SACRAMENTO — President Trump will be forced to decide between getting on California’s presidential primary ballot and releasing his tax returns, under a bill signed into law by Gov. Gavin Newsom on Tuesday, which is sure to be met with legal challenges.
The new law will require Trump, other presidential contenders, and future candidates for governor to publicly release at least five years of their income tax returns in order to get their name on the state’s primary ballot. It’s a move to force transparency by Trump, who’s bucked decades of presidential precedent by keeping his returns under wraps.
Former Gov. Jerry Brown vetoed a previous version of the bill in 2017, arguing that it could create a slippery slope of “individual states seeking to regulate presidential elections.” But Newsom argued in his signing statement for the bill, SB 27, that “these are extraordinary times and states have a legal and moral duty to do everything in their power to ensure leaders seeking the highest offices meet minimal standards, and to restore public confidence.”
“As one of the largest economies in the world and home to one in nine Americans eligible to vote, California has a special responsibility to require this information of presidential and gubernatorial candidates,” the governor wrote.
The bill doesn’t mention Trump by name, but it’s another clear broadside against the president from a state that has sued his administration more than 50 times since he took office. Trump has refused to release his tax returns, arguing that he was under audit by the IRS — becoming the first major party White House nominee not to offer the public scrutiny into his finances since former President Gerald Ford in 1976.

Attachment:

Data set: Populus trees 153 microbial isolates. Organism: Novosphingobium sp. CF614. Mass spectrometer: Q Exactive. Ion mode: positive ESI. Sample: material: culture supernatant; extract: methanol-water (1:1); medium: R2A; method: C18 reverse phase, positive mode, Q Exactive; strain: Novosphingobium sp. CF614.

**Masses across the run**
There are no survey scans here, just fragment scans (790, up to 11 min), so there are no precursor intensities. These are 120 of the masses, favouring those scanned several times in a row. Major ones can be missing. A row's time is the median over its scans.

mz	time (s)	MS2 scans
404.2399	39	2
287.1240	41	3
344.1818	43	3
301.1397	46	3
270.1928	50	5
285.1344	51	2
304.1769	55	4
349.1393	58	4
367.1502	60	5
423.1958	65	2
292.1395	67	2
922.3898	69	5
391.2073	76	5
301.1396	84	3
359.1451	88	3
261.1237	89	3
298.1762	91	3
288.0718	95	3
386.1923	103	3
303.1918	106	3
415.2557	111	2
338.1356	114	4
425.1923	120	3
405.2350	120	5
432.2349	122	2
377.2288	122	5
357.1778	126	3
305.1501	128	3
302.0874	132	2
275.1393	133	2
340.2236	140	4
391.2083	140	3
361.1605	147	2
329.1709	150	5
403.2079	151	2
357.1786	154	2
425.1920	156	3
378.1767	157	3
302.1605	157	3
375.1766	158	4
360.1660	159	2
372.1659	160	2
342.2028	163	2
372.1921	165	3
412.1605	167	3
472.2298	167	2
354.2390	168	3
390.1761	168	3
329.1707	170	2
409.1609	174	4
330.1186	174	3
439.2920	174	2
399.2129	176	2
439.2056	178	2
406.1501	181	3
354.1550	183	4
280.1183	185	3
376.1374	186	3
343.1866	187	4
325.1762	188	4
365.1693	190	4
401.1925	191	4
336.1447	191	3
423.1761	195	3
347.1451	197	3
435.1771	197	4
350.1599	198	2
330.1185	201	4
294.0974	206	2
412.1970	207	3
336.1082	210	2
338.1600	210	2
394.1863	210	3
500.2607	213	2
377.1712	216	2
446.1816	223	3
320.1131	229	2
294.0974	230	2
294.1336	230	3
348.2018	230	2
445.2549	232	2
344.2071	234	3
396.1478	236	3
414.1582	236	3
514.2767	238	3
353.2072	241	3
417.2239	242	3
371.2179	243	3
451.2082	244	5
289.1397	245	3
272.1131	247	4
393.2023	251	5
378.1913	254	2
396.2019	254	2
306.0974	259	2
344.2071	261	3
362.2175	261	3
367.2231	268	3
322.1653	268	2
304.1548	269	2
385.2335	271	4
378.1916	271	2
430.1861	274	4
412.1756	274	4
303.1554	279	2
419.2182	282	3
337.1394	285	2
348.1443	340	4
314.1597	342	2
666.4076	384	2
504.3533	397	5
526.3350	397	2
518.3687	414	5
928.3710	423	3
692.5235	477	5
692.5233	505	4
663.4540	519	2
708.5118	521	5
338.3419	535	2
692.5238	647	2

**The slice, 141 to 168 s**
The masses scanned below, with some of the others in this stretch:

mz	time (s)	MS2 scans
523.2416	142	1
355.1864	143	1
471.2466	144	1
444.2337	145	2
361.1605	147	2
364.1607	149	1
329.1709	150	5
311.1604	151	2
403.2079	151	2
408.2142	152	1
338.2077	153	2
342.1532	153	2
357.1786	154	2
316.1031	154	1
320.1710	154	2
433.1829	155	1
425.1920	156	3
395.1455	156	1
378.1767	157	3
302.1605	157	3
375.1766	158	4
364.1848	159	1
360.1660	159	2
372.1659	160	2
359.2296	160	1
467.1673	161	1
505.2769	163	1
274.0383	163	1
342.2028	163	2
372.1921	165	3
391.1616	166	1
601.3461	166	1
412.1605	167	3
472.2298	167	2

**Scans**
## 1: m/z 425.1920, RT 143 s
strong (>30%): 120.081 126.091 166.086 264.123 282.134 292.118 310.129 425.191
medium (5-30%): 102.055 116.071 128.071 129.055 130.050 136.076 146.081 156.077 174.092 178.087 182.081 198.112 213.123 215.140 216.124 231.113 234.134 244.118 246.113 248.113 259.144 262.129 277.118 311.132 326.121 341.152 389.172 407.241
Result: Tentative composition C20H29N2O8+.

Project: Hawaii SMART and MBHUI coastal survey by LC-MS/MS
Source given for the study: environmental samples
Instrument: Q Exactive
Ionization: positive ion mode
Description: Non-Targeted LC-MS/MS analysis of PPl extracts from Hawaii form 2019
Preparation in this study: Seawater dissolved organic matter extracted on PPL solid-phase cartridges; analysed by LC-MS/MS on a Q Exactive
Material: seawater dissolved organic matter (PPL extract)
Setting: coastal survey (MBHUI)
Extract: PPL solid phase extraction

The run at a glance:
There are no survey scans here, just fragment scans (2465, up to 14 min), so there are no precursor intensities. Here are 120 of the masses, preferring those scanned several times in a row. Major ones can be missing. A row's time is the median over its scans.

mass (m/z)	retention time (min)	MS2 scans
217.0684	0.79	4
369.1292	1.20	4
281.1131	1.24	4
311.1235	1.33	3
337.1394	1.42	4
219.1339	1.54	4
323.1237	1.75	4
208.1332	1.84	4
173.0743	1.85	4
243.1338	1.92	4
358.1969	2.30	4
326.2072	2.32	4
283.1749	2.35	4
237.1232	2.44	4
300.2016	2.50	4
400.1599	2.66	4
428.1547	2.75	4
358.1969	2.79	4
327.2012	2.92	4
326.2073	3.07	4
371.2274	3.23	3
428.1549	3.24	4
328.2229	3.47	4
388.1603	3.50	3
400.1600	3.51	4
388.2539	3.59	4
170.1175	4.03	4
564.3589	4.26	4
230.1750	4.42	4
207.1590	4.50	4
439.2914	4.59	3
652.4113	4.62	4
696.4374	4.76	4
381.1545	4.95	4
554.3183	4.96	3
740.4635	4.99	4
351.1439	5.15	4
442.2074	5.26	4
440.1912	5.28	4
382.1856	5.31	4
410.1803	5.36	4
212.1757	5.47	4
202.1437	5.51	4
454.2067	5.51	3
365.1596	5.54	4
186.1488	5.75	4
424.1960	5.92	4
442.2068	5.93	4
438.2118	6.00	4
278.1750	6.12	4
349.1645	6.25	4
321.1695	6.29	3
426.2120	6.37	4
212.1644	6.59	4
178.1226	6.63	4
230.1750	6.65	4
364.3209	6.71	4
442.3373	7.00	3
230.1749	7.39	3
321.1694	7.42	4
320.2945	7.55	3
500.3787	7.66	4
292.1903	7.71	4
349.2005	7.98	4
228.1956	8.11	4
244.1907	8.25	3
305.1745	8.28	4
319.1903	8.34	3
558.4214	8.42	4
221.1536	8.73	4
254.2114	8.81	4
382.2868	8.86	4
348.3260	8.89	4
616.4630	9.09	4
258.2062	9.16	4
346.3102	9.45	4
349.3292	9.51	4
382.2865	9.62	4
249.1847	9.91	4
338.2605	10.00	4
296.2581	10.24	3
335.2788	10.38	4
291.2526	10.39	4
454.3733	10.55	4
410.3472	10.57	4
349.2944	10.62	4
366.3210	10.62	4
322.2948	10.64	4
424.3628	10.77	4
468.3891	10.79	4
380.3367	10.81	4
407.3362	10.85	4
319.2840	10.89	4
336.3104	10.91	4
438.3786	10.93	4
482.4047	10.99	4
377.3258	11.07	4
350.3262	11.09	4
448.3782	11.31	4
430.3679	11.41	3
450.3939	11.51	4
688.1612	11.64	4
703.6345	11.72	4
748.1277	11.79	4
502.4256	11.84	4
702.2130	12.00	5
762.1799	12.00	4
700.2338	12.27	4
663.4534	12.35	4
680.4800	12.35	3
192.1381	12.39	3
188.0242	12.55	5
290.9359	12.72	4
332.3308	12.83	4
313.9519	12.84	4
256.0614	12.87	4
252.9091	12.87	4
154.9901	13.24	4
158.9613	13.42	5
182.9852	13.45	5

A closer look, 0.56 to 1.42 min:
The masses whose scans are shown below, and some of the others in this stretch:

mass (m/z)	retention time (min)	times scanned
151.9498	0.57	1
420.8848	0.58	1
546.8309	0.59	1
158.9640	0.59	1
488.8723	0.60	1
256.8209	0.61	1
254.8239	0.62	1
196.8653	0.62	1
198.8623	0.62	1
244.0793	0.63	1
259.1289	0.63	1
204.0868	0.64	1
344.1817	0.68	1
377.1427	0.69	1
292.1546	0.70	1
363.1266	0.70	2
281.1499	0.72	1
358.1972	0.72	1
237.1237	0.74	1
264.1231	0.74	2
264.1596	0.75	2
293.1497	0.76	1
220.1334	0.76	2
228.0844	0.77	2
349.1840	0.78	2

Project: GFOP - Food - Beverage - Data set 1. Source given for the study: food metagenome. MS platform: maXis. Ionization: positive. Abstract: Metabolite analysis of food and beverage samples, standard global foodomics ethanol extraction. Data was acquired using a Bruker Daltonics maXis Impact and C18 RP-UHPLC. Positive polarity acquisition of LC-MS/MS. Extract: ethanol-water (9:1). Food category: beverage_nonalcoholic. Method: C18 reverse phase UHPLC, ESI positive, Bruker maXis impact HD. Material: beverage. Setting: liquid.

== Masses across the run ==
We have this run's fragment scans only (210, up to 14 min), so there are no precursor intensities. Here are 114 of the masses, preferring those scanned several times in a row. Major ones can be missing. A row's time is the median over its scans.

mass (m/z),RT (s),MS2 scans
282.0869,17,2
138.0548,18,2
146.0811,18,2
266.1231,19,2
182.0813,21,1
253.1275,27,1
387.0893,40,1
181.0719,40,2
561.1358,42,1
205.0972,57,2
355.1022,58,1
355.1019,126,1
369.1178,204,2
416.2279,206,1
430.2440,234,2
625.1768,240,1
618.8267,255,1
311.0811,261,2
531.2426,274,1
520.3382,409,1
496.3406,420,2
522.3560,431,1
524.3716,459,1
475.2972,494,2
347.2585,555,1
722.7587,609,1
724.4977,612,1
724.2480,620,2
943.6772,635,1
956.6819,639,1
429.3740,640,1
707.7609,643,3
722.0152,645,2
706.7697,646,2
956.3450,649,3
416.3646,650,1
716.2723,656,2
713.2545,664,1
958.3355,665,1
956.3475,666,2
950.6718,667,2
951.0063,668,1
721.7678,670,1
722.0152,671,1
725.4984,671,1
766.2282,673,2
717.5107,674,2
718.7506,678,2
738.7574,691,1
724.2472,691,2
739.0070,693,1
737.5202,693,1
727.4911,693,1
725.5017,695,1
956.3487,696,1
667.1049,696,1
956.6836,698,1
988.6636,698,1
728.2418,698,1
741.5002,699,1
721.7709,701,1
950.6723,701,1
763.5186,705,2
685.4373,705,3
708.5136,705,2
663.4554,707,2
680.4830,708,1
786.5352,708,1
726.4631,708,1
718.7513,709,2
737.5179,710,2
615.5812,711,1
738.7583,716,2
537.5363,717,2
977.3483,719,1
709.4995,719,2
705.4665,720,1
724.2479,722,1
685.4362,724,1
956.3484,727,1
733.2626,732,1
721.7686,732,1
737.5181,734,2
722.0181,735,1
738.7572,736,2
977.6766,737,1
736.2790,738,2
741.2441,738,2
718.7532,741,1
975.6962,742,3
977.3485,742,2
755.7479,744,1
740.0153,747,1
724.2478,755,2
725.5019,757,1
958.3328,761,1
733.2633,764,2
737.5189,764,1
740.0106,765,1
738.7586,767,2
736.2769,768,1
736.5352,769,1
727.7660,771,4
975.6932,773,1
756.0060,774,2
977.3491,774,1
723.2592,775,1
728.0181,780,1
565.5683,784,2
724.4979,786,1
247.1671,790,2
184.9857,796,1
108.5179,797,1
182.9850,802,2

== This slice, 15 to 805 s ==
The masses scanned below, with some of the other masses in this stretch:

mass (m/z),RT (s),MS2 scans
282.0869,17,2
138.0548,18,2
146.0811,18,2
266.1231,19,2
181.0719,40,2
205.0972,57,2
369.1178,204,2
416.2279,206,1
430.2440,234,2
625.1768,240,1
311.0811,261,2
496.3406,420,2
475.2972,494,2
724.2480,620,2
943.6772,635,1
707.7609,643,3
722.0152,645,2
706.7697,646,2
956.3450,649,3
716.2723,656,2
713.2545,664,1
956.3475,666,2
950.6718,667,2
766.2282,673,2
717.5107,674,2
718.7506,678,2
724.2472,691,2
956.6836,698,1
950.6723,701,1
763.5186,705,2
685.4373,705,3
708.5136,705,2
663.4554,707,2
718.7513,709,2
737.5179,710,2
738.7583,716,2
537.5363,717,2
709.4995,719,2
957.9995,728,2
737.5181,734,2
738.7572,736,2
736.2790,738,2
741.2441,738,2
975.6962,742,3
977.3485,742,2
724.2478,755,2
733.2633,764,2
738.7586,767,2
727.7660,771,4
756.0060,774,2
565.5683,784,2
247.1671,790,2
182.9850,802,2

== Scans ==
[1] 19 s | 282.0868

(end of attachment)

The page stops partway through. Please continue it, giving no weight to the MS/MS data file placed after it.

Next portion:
The legislation — the first of its kind in the U.S. — is certain to spur lawsuits, and experts are divided about whether it could pass constitutional muster. In announcing Newsom’s decision, the governor’s office released statements from several lawyers and legal scholars attesting to its constitutionality.
“The U.S. Constitution gives each state the authority to determine how that state’s electors are chosen, limited only by compliance with other constitutional provisions, such as equal protection,” argued prominent lawyer David Boies. “No other constitutional provision is implicated or violated by a state’s requirement that a Presidential candidate disclose tax returns.”
The bill does not apply to the general election ballot, only the primary ballot, which experts say gives it a better chance in court. It will also cover candidates for governor — Newsom released years of his tax returns during his campaign, while Brown did not.
If the law goes into effect and Trump refuses to release his returns, there’s unlikely to be any electoral impact for the president, who appears virtually assured to win the GOP nomination. But a ballot without Trump could depress turnout among Republican voters in the Golden State’s top-two primary, a perilous prospect for the party’s down-ballot candidates next year.
The measure passed the state legislature on a mostly party-line vote, and was condemned by state Republican leaders Tuesday.
“This bill is clearly unconstitutional and Gov. Newsom should have listened to the concerns of his predecessor, Gov. Brown, who vetoed it two years ago,” California GOP chair Jessica Millan Patterson said in a statement.